Thatcher Ervin

Simon Williamson brought Legos into his classroom this past semester in an effort to teach students how to expertly use 3D-design software. The result is the beautiful, photorealistic models seen here.

Williamson’s project requires each student to select a roughly 100-piece Lego set and recreate each piece inside and out using Rhinoceros 3D, a computer graphics and computer-aided design application software.

lego monster truck

Keith Manseau

After a set has been digitally built, students create a lifelike image in rendering software KeyShot by using appropriate materials and textures, and an accurate color scheme.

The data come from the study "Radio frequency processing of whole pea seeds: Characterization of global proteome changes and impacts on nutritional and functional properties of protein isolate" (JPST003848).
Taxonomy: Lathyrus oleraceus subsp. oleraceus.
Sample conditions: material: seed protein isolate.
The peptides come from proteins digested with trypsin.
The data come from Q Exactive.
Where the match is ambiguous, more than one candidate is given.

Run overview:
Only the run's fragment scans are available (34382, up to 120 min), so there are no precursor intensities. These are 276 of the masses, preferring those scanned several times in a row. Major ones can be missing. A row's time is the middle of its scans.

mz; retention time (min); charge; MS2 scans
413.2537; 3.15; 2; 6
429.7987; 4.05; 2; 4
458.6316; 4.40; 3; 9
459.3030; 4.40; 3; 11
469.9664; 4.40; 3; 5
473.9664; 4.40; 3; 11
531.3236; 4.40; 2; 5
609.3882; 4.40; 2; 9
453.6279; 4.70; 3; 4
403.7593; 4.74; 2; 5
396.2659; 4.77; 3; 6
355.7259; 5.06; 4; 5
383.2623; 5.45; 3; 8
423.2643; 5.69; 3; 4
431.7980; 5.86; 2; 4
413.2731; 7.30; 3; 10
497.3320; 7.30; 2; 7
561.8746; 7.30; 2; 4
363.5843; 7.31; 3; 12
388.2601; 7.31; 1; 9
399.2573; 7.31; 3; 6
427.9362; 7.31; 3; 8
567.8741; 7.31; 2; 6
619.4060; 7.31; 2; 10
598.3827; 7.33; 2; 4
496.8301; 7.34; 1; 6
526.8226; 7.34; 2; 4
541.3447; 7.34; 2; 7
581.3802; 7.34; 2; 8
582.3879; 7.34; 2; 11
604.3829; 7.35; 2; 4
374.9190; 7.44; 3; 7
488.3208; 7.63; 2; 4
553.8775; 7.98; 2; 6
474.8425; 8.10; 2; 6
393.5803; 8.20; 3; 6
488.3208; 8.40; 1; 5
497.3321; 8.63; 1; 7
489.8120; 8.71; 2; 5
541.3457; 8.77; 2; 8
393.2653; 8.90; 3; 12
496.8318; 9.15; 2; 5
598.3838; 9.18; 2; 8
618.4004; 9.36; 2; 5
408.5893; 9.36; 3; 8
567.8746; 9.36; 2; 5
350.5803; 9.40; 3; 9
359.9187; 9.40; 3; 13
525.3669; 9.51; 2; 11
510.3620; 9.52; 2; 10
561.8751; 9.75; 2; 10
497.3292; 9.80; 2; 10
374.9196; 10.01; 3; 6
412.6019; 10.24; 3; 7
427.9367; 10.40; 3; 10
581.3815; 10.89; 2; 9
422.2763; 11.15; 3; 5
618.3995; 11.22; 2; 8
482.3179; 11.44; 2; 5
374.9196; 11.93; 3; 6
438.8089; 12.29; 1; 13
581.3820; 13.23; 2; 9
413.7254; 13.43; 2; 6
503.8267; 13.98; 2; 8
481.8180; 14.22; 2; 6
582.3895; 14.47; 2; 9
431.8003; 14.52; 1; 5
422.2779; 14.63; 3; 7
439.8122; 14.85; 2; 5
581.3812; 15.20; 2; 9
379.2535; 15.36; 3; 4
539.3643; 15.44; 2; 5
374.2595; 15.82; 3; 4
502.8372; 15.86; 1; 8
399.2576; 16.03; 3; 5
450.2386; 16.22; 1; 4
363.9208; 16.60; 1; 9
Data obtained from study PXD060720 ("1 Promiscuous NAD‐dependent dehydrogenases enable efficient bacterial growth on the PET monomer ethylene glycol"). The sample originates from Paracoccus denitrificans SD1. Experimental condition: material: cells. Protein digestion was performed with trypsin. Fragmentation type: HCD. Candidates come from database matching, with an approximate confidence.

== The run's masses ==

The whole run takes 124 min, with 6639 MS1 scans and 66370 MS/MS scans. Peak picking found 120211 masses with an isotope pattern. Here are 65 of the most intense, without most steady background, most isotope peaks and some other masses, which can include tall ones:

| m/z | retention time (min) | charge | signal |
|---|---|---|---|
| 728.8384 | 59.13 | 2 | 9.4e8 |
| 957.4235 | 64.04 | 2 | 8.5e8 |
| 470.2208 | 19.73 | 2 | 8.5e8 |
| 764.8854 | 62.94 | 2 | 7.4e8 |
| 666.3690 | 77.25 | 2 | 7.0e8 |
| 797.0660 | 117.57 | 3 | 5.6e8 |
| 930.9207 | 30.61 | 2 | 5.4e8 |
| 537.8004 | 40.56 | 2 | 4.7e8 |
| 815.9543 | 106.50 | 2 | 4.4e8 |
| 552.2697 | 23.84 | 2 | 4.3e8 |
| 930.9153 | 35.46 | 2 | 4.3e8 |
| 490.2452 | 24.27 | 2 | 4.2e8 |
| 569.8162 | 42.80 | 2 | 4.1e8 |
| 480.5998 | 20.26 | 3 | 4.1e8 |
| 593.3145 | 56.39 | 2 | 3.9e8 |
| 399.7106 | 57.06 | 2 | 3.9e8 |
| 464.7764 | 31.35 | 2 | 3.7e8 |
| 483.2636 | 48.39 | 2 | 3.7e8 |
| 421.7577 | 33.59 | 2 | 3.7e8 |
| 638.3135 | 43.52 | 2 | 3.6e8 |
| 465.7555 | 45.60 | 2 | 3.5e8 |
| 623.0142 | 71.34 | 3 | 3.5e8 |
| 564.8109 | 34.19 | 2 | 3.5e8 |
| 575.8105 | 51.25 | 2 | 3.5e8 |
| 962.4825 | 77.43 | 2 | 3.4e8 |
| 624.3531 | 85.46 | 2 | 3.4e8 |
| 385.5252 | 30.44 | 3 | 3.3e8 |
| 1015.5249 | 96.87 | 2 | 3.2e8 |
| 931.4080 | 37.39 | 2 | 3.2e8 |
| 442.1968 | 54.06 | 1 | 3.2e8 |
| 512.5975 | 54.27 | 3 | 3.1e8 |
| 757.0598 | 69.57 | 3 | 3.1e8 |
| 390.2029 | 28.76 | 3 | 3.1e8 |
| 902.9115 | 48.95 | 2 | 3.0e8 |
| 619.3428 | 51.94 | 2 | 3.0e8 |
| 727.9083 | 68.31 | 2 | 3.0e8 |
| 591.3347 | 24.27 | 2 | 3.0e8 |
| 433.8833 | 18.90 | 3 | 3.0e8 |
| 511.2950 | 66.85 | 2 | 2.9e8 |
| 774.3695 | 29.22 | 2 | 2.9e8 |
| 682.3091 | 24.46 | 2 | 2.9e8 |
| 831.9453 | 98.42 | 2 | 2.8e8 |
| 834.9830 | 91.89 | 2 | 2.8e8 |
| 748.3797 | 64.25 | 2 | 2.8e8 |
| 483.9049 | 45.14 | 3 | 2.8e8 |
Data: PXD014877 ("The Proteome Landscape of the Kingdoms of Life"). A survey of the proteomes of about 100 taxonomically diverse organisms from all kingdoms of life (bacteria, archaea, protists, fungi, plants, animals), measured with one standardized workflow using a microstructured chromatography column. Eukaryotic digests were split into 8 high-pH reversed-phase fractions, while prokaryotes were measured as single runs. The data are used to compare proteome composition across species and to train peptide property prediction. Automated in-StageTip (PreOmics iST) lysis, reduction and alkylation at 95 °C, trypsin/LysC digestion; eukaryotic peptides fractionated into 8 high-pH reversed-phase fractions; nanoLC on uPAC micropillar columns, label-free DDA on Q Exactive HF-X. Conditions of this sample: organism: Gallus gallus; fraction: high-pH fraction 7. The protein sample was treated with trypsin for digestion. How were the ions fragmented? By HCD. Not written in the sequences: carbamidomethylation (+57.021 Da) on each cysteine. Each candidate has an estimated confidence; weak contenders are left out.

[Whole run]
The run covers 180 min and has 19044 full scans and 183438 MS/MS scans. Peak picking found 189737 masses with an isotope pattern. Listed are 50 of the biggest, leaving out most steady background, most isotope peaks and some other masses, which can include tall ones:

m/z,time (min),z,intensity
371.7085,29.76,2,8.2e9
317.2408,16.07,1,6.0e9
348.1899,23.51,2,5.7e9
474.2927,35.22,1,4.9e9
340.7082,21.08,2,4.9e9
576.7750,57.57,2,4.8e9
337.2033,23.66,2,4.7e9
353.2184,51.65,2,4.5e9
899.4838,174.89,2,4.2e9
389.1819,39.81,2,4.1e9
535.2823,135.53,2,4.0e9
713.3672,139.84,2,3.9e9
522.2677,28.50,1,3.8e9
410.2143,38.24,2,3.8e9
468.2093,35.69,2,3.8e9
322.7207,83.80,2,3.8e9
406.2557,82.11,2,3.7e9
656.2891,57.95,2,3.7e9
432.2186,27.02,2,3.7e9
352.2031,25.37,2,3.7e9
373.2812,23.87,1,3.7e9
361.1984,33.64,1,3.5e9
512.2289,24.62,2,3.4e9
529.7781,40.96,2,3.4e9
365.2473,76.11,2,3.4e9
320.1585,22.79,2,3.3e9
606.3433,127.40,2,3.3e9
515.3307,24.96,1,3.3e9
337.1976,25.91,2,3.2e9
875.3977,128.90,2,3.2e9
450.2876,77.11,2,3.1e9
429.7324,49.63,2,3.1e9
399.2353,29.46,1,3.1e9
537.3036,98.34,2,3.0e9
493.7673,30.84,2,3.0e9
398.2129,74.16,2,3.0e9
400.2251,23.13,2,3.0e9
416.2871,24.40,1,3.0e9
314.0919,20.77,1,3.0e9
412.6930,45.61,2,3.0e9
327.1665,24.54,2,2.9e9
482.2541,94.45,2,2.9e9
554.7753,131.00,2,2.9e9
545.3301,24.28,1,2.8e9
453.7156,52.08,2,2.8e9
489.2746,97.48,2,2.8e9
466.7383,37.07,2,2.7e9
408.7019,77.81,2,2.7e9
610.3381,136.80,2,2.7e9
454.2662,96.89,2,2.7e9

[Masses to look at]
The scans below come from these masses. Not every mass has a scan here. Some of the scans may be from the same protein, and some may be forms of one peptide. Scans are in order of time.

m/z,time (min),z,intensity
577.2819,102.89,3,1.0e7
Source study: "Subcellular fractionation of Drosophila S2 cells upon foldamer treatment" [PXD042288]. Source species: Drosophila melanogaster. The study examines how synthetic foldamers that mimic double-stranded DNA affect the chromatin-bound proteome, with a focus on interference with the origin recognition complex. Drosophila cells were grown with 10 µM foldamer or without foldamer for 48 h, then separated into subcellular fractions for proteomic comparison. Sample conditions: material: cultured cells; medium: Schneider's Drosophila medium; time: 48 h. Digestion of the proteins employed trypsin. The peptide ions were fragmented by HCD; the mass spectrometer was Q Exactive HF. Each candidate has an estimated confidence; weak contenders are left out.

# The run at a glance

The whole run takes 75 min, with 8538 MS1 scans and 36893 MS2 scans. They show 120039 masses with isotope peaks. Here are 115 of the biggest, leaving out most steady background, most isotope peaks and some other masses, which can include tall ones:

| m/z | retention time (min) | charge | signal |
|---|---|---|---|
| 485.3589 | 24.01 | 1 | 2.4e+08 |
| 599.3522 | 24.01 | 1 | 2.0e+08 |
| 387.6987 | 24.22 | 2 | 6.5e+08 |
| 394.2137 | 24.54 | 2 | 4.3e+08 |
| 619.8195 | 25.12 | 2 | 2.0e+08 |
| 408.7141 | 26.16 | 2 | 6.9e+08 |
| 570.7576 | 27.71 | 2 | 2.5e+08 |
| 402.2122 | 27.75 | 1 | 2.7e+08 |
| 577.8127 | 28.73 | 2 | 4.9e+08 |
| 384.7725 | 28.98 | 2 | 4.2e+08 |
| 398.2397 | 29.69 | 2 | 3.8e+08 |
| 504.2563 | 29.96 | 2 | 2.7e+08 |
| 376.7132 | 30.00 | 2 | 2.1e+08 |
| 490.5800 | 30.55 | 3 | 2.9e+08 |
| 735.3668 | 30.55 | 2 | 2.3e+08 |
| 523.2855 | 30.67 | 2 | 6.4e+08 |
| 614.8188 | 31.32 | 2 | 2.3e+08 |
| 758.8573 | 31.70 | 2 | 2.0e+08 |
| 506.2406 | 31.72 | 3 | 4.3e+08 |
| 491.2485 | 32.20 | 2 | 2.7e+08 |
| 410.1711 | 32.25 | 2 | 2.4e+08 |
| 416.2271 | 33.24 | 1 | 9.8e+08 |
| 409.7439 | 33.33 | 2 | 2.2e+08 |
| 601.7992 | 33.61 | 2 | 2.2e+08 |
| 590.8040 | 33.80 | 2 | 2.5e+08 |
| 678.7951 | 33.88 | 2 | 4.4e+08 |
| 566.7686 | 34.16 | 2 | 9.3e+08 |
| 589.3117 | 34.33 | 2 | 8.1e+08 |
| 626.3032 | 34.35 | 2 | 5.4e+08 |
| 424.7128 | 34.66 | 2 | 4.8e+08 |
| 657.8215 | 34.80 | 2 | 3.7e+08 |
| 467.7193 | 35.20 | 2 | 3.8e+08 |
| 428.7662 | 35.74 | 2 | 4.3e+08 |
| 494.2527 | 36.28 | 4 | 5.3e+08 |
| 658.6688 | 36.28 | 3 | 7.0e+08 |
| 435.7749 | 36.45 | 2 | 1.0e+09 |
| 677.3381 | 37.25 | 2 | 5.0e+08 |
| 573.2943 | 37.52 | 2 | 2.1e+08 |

Williamson, a professor in the Department of Industrial Design, sees the exercise as a “great combination of challenges as each part must be measured and modelled extremely accurately so that the construction phase follows the Lego system without a hitch.”

Olivia Deluca

lego robot

Ethan Garrett

Because Legos are so ubiquitous, most viewers would be able to spot an inauthentic design. In addition to rendering the image correctly, students must also command a sophisticated lighting environment to get it right.

“Any errors will simply not work,” Williamson adds.

Pictured are designs from Class of 2021 Industrial Design students Olivia Deluca, Thatcher Ervin, Ethan Garrett, and Keith Manseau.

—Greg Abazorius